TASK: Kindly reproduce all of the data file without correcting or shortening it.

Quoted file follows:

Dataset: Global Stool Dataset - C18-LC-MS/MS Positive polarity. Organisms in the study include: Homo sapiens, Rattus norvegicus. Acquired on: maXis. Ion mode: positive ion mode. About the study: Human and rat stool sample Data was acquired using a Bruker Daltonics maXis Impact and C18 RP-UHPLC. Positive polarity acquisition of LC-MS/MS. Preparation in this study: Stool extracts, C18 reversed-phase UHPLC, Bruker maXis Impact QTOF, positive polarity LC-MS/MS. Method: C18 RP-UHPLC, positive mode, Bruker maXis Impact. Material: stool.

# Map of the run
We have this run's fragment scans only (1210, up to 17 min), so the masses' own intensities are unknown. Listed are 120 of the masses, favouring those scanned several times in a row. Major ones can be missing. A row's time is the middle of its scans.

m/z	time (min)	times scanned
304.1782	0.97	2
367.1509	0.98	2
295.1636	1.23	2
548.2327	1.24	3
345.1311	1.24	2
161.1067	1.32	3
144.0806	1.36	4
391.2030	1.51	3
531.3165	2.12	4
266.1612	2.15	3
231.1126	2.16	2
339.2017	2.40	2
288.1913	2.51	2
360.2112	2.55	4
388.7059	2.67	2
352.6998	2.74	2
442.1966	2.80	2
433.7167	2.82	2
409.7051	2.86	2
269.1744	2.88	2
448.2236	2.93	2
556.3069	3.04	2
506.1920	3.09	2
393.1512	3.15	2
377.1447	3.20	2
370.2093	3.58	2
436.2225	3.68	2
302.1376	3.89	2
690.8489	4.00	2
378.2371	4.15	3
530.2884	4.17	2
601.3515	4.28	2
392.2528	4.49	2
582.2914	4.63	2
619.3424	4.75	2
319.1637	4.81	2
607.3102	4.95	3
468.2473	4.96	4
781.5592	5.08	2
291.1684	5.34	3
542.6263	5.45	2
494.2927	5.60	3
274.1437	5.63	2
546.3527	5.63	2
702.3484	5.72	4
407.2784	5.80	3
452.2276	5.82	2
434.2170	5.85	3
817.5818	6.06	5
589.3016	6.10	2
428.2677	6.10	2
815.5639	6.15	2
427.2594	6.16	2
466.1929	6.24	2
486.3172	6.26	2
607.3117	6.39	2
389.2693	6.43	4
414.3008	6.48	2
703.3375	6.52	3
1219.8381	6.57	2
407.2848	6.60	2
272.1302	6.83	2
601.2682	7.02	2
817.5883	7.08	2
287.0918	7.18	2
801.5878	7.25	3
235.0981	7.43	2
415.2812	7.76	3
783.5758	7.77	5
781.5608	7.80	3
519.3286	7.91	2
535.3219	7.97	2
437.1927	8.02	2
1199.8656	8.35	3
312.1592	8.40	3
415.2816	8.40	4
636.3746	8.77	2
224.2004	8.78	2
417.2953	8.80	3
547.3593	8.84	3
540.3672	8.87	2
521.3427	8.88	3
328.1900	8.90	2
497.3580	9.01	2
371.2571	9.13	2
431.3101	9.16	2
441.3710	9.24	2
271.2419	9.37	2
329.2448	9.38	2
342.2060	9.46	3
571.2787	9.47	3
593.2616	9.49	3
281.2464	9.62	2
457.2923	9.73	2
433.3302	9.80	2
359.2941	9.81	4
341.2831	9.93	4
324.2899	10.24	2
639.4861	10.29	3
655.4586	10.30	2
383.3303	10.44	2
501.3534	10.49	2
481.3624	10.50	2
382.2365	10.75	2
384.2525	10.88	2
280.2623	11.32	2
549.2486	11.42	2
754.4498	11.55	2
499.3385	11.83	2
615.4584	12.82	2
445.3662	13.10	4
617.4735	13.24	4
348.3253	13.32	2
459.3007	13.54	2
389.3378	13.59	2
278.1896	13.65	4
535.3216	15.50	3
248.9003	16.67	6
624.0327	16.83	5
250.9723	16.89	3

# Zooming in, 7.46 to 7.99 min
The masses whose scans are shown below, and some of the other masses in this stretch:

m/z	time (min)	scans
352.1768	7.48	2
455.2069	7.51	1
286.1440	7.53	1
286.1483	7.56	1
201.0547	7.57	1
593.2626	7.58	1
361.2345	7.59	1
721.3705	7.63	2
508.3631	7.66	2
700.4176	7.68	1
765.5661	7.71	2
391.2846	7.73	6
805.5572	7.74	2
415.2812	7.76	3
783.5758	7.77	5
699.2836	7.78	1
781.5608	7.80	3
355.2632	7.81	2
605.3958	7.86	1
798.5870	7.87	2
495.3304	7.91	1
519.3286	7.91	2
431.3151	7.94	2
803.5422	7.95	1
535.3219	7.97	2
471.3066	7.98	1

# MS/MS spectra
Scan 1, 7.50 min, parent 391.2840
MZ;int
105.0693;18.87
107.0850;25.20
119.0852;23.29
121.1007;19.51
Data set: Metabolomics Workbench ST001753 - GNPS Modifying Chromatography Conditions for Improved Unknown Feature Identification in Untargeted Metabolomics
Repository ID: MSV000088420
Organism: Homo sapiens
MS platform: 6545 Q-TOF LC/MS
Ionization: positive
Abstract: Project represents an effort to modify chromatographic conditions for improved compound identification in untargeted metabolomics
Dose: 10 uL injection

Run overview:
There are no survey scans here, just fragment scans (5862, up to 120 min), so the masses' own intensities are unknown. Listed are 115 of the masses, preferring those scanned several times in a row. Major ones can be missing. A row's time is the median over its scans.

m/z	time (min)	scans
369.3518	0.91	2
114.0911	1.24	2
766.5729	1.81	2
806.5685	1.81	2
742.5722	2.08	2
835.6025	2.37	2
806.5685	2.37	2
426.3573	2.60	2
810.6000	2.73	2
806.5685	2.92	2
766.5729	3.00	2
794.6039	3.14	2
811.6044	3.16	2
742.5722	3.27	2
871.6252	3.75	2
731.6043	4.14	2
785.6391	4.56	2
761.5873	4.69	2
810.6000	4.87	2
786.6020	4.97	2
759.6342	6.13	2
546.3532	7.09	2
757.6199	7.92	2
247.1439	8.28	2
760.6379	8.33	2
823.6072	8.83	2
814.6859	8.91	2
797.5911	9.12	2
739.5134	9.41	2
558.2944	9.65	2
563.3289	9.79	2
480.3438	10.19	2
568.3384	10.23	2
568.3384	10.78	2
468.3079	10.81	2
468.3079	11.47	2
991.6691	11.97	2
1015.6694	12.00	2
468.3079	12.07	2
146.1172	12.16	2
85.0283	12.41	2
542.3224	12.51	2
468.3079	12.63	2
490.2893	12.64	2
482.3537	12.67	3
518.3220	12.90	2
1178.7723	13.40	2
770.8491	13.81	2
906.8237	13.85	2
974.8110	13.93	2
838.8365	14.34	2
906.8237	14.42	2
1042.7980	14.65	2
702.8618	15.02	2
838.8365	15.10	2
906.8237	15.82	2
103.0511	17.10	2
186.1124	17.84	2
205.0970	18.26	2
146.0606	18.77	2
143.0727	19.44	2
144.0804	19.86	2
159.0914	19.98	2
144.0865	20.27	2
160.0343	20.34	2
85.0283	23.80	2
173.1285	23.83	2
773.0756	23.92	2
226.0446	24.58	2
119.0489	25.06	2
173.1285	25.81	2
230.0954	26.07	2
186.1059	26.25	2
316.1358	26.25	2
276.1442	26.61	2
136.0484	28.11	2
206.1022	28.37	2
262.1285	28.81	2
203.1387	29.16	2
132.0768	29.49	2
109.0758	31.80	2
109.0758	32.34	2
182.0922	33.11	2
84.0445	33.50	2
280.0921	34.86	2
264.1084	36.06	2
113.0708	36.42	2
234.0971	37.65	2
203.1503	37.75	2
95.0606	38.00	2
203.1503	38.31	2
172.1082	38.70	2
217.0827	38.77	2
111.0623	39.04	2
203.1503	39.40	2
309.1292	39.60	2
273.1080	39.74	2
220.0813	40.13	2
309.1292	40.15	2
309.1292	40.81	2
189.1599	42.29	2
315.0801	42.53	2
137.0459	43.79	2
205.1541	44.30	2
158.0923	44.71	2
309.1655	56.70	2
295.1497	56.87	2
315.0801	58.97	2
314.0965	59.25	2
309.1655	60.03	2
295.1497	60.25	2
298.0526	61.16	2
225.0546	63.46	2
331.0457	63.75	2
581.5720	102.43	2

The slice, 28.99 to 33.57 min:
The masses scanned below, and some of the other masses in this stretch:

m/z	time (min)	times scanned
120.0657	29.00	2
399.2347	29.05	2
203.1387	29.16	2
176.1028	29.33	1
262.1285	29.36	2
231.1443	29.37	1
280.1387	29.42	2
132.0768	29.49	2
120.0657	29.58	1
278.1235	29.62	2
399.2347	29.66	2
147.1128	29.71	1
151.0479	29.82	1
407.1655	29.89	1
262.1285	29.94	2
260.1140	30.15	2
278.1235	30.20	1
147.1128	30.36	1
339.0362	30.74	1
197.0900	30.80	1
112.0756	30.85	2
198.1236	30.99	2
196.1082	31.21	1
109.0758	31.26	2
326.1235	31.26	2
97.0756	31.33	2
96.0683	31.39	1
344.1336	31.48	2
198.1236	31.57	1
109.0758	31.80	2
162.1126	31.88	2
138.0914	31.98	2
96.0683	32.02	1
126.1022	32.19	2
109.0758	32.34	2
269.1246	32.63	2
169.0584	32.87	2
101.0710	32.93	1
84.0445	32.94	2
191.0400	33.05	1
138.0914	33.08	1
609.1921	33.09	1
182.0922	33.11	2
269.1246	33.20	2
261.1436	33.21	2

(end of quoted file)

Dataset: Global Stool Dataset - C18-LC-MS/MS Positive polarity. Organisms in the study include: Homo sapiens, Rattus norvegicus. Acquired on: maXis. Ion mode: positive ion mode. About the study: Human and rat stool sample Data was acquired using a Bruker Daltonics maXis Impact and C18 RP-UHPLC. Positive polarity acquisition of LC-MS/MS. Preparation in this study: Stool extracts, C18 reversed-phase UHPLC, Bruker maXis Impact QTOF, positive polarity LC-MS/MS. Method: C18 RP-UHPLC, positive mode, Bruker maXis Impact. Material: stool.

# Map of the run
We have this run's fragment scans only (1210, up to 17 min), so the masses' own intensities are unknown. Listed are 120 of the masses, favouring those scanned several times in a row. Major ones can be missing. A row's time is the middle of its scans.

m/z	time (min)	times scanned
304.1782	0.97	2
367.1509	0.98	2
295.1636	1.23	2
548.2327	1.24	3
345.1311	1.24	2
161.1067	1.32	3
144.0806	1.36	4
391.2030	1.51	3
531.3165	2.12	4
266.1612	2.15	3
231.1126	2.16	2
339.2017	2.40	2
288.1913	2.51	2
360.2112	2.55	4
388.7059	2.67	2
352.6998	2.74	2
442.1966	2.80	2
433.7167	2.82	2
409.7051	2.86	2
269.1744	2.88	2
448.2236	2.93	2
556.3069	3.04	2
506.1920	3.09	2
393.1512	3.15	2
377.1447	3.20	2
370.2093	3.58	2
436.2225	3.68	2
302.1376	3.89	2
690.8489	4.00	2
378.2371	4.15	3
530.2884	4.17	2
601.3515	4.28	2
392.2528	4.49	2
582.2914	4.63	2
619.3424	4.75	2
319.1637	4.81	2
607.3102	4.95	3
468.2473	4.96	4
781.5592	5.08	2
291.1684	5.34	3
542.6263	5.45	2
494.2927	5.60	3
274.1437	5.63	2
546.3527	5.63	2
702.3484	5.72	4
407.2784	5.80	3
452.2276	5.82	2
434.2170	5.85	3
817.5818	6.06	5
589.3016	6.10	2
428.2677	6.10	2
815.5639	6.15	2
427.2594	6.16	2
466.1929	6.24	2
486.3172	6.26	2
607.3117	6.39	2
389.2693	6.43	4
414.3008	6.48	2
703.3375	6.52	3
1219.8381	6.57	2
407.2848	6.60	2
272.1302	6.83	2
601.2682	7.02	2
817.5883	7.08	2
287.0918	7.18	2
801.5878	7.25	3
235.0981	7.43	2
415.2812	7.76	3
783.5758	7.77	5
781.5608	7.80	3
519.3286	7.91	2
535.3219	7.97	2
437.1927	8.02	2
1199.8656	8.35	3
312.1592	8.40	3
415.2816	8.40	4
636.3746	8.77	2
224.2004	8.78	2
417.2953	8.80	3
547.3593	8.84	3
540.3672	8.87	2
521.3427	8.88	3
328.1900	8.90	2
497.3580	9.01	2
371.2571	9.13	2
431.3101	9.16	2
441.3710	9.24	2
271.2419	9.37	2
329.2448	9.38	2
342.2060	9.46	3
571.2787	9.47	3
593.2616	9.49	3
281.2464	9.62	2
457.2923	9.73	2
433.3302	9.80	2
359.2941	9.81	4
341.2831	9.93	4
324.2899	10.24	2
639.4861	10.29	3
655.4586	10.30	2
383.3303	10.44	2
501.3534	10.49	2
481.3624	10.50	2
382.2365	10.75	2
384.2525	10.88	2
280.2623	11.32	2
549.2486	11.42	2
754.4498	11.55	2
499.3385	11.83	2
615.4584	12.82	2
445.3662	13.10	4
617.4735	13.24	4
348.3253	13.32	2
459.3007	13.54	2
389.3378	13.59	2
278.1896	13.65	4
535.3216	15.50	3
248.9003	16.67	6
624.0327	16.83	5
250.9723	16.89	3

# Zooming in, 7.46 to 7.99 min
The masses whose scans are shown below, and some of the other masses in this stretch:

m/z	time (min)	scans
352.1768	7.48	2
455.2069	7.51	1
286.1440	7.53	1
286.1483	7.56	1
201.0547	7.57	1
593.2626	7.58	1
361.2345	7.59	1
721.3705	7.63	2
508.3631	7.66	2
700.4176	7.68	1
765.5661	7.71	2
391.2846	7.73	6
805.5572	7.74	2
415.2812	7.76	3
783.5758	7.77	5
699.2836	7.78	1
781.5608	7.80	3
355.2632	7.81	2
605.3958	7.86	1
798.5870	7.87	2
495.3304	7.91	1
519.3286	7.91	2
431.3151	7.94	2
803.5422	7.95	1
535.3219	7.97	2
471.3066	7.98	1

# MS/MS spectra
Scan 1, 7.50 min, parent 391.2840
MZ;int
105.0693;18.87
107.0850;25.20
119.0852;23.29
121.1007;19.51
Data set: Metabolomics Workbench ST001753 - GNPS Modifying Chromatography Conditions for Improved Unknown Feature Identification in Untargeted Metabolomics
Repository ID: MSV000088420
Organism: Homo sapiens
MS platform: 6545 Q-TOF LC/MS
Ionization: positive
Abstract: Project represents an effort to modify chromatographic conditions for improved compound identification in untargeted metabolomics
Dose: 10 uL injection

Run overview:
There are no survey scans here, just fragment scans (5862, up to 120 min), so the masses' own intensities are unknown. Listed are 115 of the masses, preferring those scanned several times in a row. Major ones can be missing. A row's time is the median over its scans.

m/z	time (min)	scans
369.3518	0.91	2
114.0911	1.24	2
766.5729	1.81	2
806.5685	1.81	2
742.5722	2.08	2
835.6025	2.37	2
806.5685	2.37	2
426.3573	2.60	2
810.6000	2.73	2
806.5685	2.92	2
766.5729	3.00	2
794.6039	3.14	2
811.6044	3.16	2
742.5722	3.27	2
871.6252	3.75	2
731.6043	4.14	2
785.6391	4.56	2
761.5873	4.69	2
810.6000	4.87	2
786.6020	4.97	2
759.6342	6.13	2
546.3532	7.09	2
757.6199	7.92	2
247.1439	8.28	2
760.6379	8.33	2
823.6072	8.83	2
814.6859	8.91	2
797.5911	9.12	2
739.5134	9.41	2
558.2944	9.65	2
563.3289	9.79	2
480.3438	10.19	2
568.3384	10.23	2
568.3384	10.78	2
468.3079	10.81	2
468.3079	11.47	2
991.6691	11.97	2
1015.6694	12.00	2
468.3079	12.07	2
146.1172	12.16	2
85.0283	12.41	2
542.3224	12.51	2
468.3079	12.63	2
490.2893	12.64	2
482.3537	12.67	3
518.3220	12.90	2
1178.7723	13.40	2
770.8491	13.81	2
906.8237	13.85	2
974.8110	13.93	2
838.8365	14.34	2
906.8237	14.42	2
1042.7980	14.65	2
702.8618	15.02	2
838.8365	15.10	2
906.8237	15.82	2
103.0511	17.10	2
186.1124	17.84	2
205.0970	18.26	2
146.0606	18.77	2
143.0727	19.44	2
144.0804	19.86	2
159.0914	19.98	2
144.0865	20.27	2
160.0343	20.34	2
85.0283	23.80	2
173.1285	23.83	2
773.0756	23.92	2
226.0446	24.58	2
119.0489	25.06	2
173.1285	25.81	2
230.0954	26.07	2
186.1059	26.25	2
316.1358	26.25	2
276.1442	26.61	2
136.0484	28.11	2
206.1022	28.37	2
262.1285	28.81	2
203.1387	29.16	2
132.0768	29.49	2
109.0758	31.80	2
109.0758	32.34	2
182.0922	33.11	2
84.0445	33.50	2
280.0921	34.86	2
264.1084	36.06	2
113.0708	36.42	2
234.0971	37.65	2
203.1503	37.75	2
95.0606	38.00	2
203.1503	38.31	2
172.1082	38.70	2
217.0827	38.77	2
111.0623	39.04	2
203.1503	39.40	2
309.1292	39.60	2
273.1080	39.74	2
220.0813	40.13	2
309.1292	40.15	2
309.1292	40.81	2
189.1599	42.29	2
315.0801	42.53	2
137.0459	43.79	2
205.1541	44.30	2
158.0923	44.71	2
309.1655	56.70	2
295.1497	56.87	2
315.0801	58.97	2
314.0965	59.25	2
309.1655	60.03	2
295.1497	60.25	2
298.0526	61.16	2
225.0546	63.46	2
331.0457	63.75	2
581.5720	102.43	2

The slice, 28.99 to 33.57 min:
The masses scanned below, and some of the other masses in this stretch:

m/z	time (min)	times scanned
120.0657	29.00	2
399.2347	29.05	2
203.1387	29.16	2
176.1028	29.33	1
262.1285	29.36	2
231.1443	29.37	1
280.1387	29.42	2
132.0768	29.49	2
120.0657	29.58	1
278.1235	29.62	2
399.2347	29.66	2
147.1128	29.71	1
151.0479	29.82	1
407.1655	29.89	1
262.1285	29.94	2
260.1140	30.15	2
278.1235	30.20	1
147.1128	30.36	1
339.0362	30.74	1
197.0900	30.80	1
112.0756	30.85	2
198.1236	30.99	2
196.1082	31.21	1
109.0758	31.26	2
326.1235	31.26	2
97.0756	31.33	2
96.0683	31.39	1
344.1336	31.48	2
198.1236	31.57	1
109.0758	31.80	2
162.1126	31.88	2
138.0914	31.98	2
96.0683	32.02	1
126.1022	32.19	2
109.0758	32.34	2
269.1246	32.63	2
169.0584	32.87	2
101.0710	32.93	1
84.0445	32.94	2
191.0400	33.05	1
138.0914	33.08	1
609.1921	33.09	1
182.0922	33.11	2
269.1246	33.20	2
261.1436	33.21	2